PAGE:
Dave Amor in LaCrosse pointed out, “It would get a decent draw of people. Sounds interesting.” He acknowledged the scheduling challenge, but added, “It would make my scheduling a little easier. I’d have two guaranteed games in one spot.” A man who finds the silver lining—gotta appreciate that.

I was off to the races when I encountered a hurdle. Mark Yates at New Prairie said probably not, due to their participation in the Bi-County Tourney (somebody really should tell the tournament organizers that its participants come from four counties), but he left the window open. He is the interim athletic director and didn’t think it fair to bind the next A.D. to a commitment. Fair enough, I said. Always the optimist, I marked him down as a maybe.

I reached out for a different perspective and called the Michigan City Chamber of Commerce and caught President Mary Jo Orlowski. After providing her a little history and background, she jumped right in. Economically it would be “absolutely impactful.” She said, “Even though they’re competing, it would bring the communities together, be unified as one participating in this tourney. Everyone could have fun. We support the concept. We would want to hear more details of what comes, of course.”

With renewed encouragement, I contacted Marquette’s Katie Collignon who promptly responded via e-mail: “Marquette would definitely be interested in playing in the tournament! I love the history of the region and think it is important to carry on traditions. I think it would be great for not only the community, but our student athletes as well.” I liked her enthusiasm and she echoed a sentiment expressed by Orlowski: If it’s good for the kids, explore further.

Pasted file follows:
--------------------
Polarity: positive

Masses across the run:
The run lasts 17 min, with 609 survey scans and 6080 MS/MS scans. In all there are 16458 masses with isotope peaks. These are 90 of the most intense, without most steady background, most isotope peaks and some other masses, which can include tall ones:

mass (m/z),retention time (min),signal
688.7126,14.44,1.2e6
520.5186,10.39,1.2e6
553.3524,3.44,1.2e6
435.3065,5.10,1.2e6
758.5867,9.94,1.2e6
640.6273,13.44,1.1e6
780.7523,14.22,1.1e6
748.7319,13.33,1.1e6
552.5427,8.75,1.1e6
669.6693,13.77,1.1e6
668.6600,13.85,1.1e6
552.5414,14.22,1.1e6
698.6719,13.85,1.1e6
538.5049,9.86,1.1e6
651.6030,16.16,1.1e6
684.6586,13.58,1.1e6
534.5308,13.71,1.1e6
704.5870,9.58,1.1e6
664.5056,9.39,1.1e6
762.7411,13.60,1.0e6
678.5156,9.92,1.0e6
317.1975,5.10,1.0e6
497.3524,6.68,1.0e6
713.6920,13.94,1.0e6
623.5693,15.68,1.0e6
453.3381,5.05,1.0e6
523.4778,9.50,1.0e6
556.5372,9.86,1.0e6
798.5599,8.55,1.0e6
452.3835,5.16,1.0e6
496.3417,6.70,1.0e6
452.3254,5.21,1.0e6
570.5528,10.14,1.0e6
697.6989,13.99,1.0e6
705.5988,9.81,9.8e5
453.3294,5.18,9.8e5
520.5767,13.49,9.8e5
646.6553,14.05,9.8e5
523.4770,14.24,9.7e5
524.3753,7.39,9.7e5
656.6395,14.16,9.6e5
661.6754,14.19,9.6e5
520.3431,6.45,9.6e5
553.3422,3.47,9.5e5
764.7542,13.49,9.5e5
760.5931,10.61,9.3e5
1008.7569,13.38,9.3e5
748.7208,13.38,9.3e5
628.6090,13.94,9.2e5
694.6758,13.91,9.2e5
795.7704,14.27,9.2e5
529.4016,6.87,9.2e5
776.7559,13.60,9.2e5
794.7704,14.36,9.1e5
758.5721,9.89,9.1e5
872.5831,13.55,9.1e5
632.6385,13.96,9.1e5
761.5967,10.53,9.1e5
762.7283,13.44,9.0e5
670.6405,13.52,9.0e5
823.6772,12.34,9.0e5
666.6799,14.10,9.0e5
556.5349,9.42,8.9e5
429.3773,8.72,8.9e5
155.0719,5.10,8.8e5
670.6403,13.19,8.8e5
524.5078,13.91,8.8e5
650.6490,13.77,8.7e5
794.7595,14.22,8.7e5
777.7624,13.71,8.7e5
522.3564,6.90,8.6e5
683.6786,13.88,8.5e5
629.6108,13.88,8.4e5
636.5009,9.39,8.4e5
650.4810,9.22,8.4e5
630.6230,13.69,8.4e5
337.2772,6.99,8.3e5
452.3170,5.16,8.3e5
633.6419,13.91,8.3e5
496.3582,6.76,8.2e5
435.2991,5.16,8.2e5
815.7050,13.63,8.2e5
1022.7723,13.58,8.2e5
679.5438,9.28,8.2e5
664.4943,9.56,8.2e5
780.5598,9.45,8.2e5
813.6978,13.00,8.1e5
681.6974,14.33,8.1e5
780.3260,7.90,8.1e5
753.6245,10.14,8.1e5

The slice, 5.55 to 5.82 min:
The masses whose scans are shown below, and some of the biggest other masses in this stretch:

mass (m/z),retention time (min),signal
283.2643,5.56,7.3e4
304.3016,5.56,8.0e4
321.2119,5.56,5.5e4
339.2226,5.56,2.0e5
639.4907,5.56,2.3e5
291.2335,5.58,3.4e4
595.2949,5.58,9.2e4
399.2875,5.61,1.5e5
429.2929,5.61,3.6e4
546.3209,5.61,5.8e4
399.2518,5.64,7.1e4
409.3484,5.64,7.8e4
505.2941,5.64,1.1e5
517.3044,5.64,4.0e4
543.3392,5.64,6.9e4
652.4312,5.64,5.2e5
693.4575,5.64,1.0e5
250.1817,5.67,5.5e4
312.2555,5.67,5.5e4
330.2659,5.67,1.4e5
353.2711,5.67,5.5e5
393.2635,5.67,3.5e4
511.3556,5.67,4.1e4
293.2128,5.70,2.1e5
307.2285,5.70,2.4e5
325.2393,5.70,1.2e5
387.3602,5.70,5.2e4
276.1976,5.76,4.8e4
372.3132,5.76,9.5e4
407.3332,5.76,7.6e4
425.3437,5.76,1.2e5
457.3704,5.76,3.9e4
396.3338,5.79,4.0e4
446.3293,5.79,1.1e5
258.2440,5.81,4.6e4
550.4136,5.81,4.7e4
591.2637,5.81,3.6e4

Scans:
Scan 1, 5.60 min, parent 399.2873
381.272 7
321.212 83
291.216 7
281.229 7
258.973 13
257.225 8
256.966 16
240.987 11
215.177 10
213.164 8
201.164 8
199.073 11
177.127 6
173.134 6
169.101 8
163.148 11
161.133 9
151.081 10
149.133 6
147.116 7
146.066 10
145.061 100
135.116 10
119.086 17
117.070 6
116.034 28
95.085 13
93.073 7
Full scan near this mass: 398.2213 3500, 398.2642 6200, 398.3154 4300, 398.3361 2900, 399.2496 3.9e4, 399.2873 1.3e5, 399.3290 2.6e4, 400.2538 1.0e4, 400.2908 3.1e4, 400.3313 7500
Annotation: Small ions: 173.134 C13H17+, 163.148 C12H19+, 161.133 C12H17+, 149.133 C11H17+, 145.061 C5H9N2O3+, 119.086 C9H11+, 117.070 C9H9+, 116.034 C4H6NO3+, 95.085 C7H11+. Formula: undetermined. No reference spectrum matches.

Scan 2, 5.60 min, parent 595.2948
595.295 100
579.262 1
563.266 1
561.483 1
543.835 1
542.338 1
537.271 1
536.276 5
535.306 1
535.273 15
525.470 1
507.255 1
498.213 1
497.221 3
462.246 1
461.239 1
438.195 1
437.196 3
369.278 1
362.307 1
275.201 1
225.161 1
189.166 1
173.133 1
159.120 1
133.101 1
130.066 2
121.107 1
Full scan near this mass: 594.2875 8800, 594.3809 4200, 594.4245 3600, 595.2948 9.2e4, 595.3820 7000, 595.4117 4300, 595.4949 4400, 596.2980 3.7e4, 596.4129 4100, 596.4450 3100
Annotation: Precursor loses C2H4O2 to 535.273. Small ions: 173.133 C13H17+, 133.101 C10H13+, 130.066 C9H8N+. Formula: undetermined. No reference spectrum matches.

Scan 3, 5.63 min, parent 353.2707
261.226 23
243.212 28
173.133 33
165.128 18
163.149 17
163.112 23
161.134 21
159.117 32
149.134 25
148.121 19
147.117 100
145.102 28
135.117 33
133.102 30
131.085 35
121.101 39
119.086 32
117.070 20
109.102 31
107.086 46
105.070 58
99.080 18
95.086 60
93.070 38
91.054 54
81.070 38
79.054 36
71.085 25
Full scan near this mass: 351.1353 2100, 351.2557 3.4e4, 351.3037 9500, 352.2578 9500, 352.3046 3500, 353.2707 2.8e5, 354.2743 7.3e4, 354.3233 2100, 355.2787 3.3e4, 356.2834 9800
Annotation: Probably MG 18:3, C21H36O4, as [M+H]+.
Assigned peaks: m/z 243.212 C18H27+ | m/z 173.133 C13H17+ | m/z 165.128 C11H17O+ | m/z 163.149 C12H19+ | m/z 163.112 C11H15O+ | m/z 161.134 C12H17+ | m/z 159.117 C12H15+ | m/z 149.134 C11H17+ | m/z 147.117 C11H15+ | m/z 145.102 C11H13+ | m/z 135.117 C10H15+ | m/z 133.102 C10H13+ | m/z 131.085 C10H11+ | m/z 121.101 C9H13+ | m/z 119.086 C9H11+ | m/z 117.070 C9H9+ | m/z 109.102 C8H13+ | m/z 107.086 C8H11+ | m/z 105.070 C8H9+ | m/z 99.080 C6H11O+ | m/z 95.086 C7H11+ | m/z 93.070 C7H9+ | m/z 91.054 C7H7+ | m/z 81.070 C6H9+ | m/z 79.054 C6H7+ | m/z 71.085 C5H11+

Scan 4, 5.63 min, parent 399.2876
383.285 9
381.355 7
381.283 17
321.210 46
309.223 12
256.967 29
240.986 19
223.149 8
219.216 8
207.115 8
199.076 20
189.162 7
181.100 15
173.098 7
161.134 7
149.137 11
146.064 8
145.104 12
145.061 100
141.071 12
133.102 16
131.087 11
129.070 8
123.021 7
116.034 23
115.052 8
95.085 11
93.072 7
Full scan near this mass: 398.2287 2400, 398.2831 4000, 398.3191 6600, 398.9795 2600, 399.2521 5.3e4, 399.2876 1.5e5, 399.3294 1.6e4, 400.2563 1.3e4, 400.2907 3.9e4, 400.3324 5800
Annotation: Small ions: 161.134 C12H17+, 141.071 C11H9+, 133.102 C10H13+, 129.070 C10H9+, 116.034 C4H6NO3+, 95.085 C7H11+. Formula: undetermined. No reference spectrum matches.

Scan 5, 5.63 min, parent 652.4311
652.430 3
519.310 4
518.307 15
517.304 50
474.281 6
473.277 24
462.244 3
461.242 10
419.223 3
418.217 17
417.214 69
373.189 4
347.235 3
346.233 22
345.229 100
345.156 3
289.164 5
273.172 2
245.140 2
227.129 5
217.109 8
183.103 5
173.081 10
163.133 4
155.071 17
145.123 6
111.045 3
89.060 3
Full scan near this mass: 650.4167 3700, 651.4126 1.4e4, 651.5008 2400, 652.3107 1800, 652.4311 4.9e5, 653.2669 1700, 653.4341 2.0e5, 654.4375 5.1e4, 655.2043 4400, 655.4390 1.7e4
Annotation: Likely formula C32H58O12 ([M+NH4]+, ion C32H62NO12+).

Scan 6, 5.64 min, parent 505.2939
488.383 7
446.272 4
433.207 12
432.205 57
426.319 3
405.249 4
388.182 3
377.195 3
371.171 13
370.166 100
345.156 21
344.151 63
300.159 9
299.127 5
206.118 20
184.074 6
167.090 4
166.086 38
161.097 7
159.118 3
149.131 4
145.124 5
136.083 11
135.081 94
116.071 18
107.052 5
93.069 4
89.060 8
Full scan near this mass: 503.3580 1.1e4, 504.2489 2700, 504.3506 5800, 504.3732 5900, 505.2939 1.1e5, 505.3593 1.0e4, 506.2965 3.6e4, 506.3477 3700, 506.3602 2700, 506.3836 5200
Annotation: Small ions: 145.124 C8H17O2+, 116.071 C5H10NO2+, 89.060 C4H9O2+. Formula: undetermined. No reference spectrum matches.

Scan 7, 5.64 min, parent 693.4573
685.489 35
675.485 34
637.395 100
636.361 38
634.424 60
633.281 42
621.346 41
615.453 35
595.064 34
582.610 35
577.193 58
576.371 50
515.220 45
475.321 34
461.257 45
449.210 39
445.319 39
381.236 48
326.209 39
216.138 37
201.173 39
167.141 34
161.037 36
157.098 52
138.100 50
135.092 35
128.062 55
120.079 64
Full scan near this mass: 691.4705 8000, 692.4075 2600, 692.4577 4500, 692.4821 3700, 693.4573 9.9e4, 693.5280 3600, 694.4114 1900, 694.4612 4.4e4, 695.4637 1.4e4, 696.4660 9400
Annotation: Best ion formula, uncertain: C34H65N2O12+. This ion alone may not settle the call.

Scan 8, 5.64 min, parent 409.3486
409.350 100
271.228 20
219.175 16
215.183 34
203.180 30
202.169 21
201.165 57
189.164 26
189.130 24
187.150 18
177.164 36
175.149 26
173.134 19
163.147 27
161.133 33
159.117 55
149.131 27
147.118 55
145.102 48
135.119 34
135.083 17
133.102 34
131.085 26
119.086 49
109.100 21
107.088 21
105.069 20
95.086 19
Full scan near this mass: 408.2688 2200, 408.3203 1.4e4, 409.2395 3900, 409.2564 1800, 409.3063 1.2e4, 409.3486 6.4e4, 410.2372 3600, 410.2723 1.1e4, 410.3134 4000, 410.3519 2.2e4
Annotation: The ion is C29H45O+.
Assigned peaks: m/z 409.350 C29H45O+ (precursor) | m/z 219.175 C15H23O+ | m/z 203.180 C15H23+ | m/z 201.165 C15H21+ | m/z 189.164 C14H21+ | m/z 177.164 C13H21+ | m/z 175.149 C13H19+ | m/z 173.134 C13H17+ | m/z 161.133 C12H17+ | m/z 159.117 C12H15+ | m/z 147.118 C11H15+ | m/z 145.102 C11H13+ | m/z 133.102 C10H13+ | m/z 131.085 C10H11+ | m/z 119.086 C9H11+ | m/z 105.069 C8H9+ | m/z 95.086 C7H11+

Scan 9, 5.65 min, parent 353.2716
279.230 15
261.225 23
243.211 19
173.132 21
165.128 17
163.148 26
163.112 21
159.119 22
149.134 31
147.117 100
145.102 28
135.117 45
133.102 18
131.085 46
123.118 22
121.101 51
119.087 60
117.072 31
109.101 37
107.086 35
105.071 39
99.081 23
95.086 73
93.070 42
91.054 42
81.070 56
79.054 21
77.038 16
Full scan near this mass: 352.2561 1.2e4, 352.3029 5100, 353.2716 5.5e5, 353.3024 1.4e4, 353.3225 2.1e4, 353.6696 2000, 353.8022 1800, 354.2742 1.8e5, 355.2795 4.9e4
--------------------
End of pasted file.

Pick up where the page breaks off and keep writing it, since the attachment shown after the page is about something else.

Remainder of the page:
Ed Gilliland at LaPorte High School indicated that changing schedules would mean ending existing relationships with other schools. There is that and relationships get built over time, but he didn’t reject the idea altogether. “I have some reservations,” he wrote via e-mail, “and would need to see specifics on how this tournament would be conducted.”

Specifics, of course! The devil is always in the details and I offered none. The format and details would depend on how the participating schools chose to conduct the tournament. Far be it for me to dictate such demands. I suggested 8 teams participate and every team be guaranteed 2 games with the winners playing a third, championship game. Beyond that, there are too many options for me to describe in these pages. I’ll leave that to you, dear reader.

I challenge you to imagine a week dedicated not only to local basketball, but to all of the kids who learn, participate, and compete at every school. Then, imagine a Saturday night gym filled to the rafters with residents from every corner of the county waiting to see who will be crowned Kings and Queens of LaPorte County Basketball. Thrilling, isn’t it?

Matt Werner is the author of three books about local sports history—Season of Upsets: Farm boys, city kids, Hoosier basketball & the dawn of the 1950s; How Sweet It Is: the 1966 Elston Red Devils; and A White Sox Life: From Hoosier farm boy to 42 years in Major League Baseball.